Rutgers-led research team finds Hudson River is cleaning itself

November 07, 2001

NEW BRUNSWICK/PISCATAWAY, N.J. - A Rutgers-led team of scientists has discovered that nature may be slowly scrubbing the lower portion of the Hudson River free of pollution in a "washing machine" of its own making. Their findings were presented today (Nov. 7) at the 113th meeting of the Geological Society of America in Boston.

In a yearlong study of the lower Hudson River estuary, the portion of the river where salt water and fresh water mingle from its mouth to the Tappan Zee Bridge about 40 miles upstream, scientists from Rutgers' Institute of Marine and Coastal Sciences found that dangerous organic and inorganic pollutants are not lying immobile in sediment on the river bottom.

Instead, tidal forces, storms, rain and spring runoff are powering a cycle in which polluted sediment is stirred up and suspended in the water column, then re-deposited on the river floor.

Repeated over and over again, the process ultimately releases out of the sediment many dangerous contaminants and moves them out to sea, the scientists said. Contaminants include mercury, zinc, chromium, cadmium, and lead.

The sediment continues to leak some pollutants back into the river each time it gets stirred up, but over the long term, say the researchers, the river may slowly clean itself.

"In some regions of the river, there's been, on average, about a 10-fold cut in pollutants over 30 years: the sediments are approaching the levels where they were 30 years ago," says Rutgers professor of marine sciences Yair Rosenthal, a principal investigator in the study.

"They are still not clean, but they are getting clean," he added. Rosenthal and fellow principal investigators Professor Rob Sherrell and researcher Paul Field, both of Rutgers, say that the long-term decrease in contaminant levels is due mainly to a number of control measures mandated by the federal Clean Water Act.

They cited in particular a strict permitting system for discharging into the river chemicals from factories, sewage treatment plants and other facilities near the Hudson River drainage basin. The scientists note, however, that the cleanup is significantly aided by natural processes occurring during the sediment resuspension events.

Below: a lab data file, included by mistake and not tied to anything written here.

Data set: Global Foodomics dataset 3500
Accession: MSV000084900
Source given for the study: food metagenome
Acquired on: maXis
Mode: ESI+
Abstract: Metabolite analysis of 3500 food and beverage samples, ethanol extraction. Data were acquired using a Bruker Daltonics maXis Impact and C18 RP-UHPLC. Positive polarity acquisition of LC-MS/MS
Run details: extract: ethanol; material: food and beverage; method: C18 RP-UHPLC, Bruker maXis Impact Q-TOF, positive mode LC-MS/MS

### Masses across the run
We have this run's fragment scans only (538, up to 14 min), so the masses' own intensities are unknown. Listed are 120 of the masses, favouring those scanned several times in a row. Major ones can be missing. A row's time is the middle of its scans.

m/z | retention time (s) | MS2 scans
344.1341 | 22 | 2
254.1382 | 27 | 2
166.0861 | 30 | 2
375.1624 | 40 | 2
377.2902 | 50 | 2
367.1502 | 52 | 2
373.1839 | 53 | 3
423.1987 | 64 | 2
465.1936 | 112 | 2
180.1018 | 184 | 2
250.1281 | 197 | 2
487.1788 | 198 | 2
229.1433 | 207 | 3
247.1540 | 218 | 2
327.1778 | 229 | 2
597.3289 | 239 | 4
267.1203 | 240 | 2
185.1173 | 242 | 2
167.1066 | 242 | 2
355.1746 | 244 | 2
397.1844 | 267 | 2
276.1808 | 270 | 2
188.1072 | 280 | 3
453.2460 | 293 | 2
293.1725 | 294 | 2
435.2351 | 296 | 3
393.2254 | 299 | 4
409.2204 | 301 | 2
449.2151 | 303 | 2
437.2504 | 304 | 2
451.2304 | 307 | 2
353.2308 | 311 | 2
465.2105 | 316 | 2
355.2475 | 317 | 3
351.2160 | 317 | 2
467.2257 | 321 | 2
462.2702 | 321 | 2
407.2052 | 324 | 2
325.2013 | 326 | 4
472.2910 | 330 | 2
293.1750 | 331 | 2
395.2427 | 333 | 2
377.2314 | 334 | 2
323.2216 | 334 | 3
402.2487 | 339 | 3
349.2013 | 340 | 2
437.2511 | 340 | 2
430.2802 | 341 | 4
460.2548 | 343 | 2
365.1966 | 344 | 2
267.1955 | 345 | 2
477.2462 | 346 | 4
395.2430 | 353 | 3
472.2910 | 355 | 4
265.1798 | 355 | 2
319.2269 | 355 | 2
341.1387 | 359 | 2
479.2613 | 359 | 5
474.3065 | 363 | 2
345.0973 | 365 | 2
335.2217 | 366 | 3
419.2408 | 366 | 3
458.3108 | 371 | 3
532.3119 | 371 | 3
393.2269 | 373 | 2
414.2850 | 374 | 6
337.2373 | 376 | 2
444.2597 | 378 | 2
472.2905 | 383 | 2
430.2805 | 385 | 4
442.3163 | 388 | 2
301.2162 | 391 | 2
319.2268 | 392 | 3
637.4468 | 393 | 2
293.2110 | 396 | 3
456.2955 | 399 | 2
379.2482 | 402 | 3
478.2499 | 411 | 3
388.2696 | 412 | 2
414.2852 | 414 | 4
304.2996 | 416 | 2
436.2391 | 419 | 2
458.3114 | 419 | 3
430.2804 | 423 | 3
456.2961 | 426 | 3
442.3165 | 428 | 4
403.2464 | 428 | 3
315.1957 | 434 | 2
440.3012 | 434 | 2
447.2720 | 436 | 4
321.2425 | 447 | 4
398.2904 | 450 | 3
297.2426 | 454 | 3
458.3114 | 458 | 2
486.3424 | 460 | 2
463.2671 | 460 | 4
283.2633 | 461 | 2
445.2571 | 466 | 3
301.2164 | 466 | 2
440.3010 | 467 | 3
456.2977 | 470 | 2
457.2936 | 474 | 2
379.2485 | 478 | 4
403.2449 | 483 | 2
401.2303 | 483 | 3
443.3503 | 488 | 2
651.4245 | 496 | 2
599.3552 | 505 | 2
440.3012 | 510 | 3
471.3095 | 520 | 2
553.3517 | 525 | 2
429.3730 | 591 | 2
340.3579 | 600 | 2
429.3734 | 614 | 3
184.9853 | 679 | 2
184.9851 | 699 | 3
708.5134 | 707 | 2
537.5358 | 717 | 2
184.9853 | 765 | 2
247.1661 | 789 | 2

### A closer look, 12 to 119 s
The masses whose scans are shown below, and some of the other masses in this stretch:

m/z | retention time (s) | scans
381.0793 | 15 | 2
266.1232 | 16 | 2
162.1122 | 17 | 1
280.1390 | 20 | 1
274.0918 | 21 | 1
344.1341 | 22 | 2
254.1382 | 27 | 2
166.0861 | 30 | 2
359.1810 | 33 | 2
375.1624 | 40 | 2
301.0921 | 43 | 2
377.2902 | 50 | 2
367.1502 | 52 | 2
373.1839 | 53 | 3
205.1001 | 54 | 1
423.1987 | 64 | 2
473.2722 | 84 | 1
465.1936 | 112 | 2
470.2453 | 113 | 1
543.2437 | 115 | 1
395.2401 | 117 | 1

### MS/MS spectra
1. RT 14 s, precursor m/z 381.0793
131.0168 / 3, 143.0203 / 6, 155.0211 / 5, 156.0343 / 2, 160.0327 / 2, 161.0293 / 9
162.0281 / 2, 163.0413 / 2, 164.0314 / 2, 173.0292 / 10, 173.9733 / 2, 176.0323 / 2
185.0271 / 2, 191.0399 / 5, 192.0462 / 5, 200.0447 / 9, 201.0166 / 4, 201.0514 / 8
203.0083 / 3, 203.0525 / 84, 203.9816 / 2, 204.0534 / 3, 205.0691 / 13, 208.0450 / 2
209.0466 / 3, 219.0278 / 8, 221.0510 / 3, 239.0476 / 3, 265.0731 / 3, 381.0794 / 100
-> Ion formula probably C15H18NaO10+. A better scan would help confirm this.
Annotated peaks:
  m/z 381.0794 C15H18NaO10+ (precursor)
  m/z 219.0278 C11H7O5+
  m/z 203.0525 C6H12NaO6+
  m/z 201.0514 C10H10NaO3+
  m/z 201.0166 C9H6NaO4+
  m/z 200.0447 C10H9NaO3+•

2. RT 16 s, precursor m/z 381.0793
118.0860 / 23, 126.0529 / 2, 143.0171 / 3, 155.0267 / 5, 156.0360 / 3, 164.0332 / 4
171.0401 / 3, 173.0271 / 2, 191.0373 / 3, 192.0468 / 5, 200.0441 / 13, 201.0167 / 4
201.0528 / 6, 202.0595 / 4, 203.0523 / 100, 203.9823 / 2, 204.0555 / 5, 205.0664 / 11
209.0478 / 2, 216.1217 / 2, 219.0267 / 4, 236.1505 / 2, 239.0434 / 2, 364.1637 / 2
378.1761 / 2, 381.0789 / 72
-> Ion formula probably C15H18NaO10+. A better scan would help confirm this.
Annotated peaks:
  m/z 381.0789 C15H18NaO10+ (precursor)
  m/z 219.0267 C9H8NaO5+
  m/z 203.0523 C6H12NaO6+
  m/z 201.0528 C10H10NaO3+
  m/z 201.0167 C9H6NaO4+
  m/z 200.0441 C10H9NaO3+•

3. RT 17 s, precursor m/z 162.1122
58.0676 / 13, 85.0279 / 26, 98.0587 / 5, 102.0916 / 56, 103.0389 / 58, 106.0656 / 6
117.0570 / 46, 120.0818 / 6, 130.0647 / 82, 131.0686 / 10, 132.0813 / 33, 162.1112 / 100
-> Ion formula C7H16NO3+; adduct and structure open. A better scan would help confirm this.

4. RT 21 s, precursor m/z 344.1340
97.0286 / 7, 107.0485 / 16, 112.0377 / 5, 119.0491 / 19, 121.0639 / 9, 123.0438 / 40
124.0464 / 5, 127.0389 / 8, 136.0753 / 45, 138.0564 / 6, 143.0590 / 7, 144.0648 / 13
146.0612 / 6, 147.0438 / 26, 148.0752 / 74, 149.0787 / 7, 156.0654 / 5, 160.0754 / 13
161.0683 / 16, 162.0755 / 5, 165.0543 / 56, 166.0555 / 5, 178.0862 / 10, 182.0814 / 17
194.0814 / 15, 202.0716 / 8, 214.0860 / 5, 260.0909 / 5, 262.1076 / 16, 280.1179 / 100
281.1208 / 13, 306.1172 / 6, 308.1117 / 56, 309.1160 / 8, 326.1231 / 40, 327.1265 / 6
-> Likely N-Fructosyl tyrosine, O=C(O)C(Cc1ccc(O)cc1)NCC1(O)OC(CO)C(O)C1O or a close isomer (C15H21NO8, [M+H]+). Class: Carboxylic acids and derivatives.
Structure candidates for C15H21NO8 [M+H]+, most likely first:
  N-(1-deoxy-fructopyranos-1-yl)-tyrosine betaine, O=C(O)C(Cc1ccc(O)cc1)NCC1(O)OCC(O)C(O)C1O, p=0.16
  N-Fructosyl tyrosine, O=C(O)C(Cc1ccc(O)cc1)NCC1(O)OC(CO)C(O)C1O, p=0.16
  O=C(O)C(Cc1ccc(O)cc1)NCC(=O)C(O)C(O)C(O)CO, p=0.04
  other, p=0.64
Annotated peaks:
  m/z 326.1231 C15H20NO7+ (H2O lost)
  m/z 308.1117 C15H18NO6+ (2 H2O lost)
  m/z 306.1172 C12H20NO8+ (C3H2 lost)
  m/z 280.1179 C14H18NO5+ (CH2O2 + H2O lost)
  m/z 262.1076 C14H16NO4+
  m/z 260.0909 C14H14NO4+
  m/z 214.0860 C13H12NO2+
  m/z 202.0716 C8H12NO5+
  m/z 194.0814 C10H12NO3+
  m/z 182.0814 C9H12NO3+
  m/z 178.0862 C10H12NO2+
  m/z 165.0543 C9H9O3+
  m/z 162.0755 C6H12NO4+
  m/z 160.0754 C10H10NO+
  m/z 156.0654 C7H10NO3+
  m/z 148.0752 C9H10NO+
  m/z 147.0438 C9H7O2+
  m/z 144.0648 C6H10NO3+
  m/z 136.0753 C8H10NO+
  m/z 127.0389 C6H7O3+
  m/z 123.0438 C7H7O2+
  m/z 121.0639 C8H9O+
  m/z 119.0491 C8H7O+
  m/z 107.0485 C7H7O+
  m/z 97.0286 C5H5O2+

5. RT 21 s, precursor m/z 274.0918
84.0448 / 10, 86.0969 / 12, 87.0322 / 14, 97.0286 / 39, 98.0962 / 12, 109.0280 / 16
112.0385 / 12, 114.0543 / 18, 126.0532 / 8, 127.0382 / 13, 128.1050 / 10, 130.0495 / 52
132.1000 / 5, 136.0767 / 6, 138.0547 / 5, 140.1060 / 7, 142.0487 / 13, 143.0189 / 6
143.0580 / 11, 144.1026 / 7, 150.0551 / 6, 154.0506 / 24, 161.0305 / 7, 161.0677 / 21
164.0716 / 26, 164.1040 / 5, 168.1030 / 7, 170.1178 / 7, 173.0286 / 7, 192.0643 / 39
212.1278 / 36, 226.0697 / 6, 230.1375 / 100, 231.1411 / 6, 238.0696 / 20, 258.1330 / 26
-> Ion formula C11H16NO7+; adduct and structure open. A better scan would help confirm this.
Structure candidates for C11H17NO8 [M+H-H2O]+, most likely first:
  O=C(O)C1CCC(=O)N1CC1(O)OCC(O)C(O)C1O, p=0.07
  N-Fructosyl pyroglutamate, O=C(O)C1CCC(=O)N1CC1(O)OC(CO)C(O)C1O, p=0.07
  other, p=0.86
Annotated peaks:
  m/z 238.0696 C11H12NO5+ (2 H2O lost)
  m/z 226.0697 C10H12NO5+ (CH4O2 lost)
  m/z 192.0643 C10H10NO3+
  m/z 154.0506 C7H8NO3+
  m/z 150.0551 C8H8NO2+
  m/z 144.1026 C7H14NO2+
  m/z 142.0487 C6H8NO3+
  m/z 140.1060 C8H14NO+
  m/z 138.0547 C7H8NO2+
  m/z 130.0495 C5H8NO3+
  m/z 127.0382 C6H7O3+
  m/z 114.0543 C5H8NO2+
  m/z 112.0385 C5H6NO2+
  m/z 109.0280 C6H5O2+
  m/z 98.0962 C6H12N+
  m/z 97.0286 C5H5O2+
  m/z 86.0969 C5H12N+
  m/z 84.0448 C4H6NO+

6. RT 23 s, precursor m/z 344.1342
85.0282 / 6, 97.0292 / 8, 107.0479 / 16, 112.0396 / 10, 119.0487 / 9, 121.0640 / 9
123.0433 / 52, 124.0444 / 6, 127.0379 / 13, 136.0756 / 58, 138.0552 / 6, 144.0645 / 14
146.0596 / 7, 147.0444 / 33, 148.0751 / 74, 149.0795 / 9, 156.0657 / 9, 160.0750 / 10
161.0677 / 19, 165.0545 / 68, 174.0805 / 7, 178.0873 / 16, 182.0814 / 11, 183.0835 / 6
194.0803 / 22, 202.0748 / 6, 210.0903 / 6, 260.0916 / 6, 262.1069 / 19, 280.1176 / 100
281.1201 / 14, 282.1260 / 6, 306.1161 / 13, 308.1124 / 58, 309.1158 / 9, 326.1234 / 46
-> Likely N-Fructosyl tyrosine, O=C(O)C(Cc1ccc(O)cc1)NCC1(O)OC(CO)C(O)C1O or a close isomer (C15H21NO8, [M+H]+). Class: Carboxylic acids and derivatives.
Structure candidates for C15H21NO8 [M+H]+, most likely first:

The researchers took samples of sediment and water at two strategic points in the estuary during the year. Their findings suggest that when pollutants get into the water, they dissolve.

But they don't remain that way, diffusing into the sediment or interacting with other metals or minerals to form particles that end up in sediment. There, microscopic organisms drive processes that tend to transform the metals into less toxic forms.

When storms, spring runoff and tidal forces stir up the sediment and suspend it in the river's water column, the already altered pollutants are again dissolved, and the process starts over. Field said that their findings pose a number of policy questions for local, state and national government agencies charged with environmental protection, as well as the general public, notably, "How safe do we want to be and how much are we willing to pay for it?"

He added, "Is it better to leave sediments as is, and let them leak slowly and ultimately clean themselves, or should we intervene and dredge to remove contaminated sediments?"

The next step for the researchers will be determining how fast the river is cleaning itself. "How many cycles does this giant laundry machine need to get the sediments clean?" asked Rosenthal. "When we know that, we'll be able to give the EPA and the public clearer choices."

Unfortunately, said the scientist, this natural cleanup is efficient only in the lower part of the river, in the mixing zone between the salty tides and fresh water outflow, and its effect on the contaminated sediments upstream is substantially smaller.
Other researchers include Robert Mason and Andrew Heyes, Chesapeake Biological Laboratory, University of Maryland-Solomons; Rocky Geyer, Applied Ocean Physics and Engineering, Woods Hole Oceanographic Institution; and Christopher Sommerfield, College of Marine Studies, University of Delaware.

The two-year research program is financed through a $225,000 grant from the Hudson River Foundation, which supports scientific and public policy research, education, and projects to enhance public access to the Hudson River.

Rutgers University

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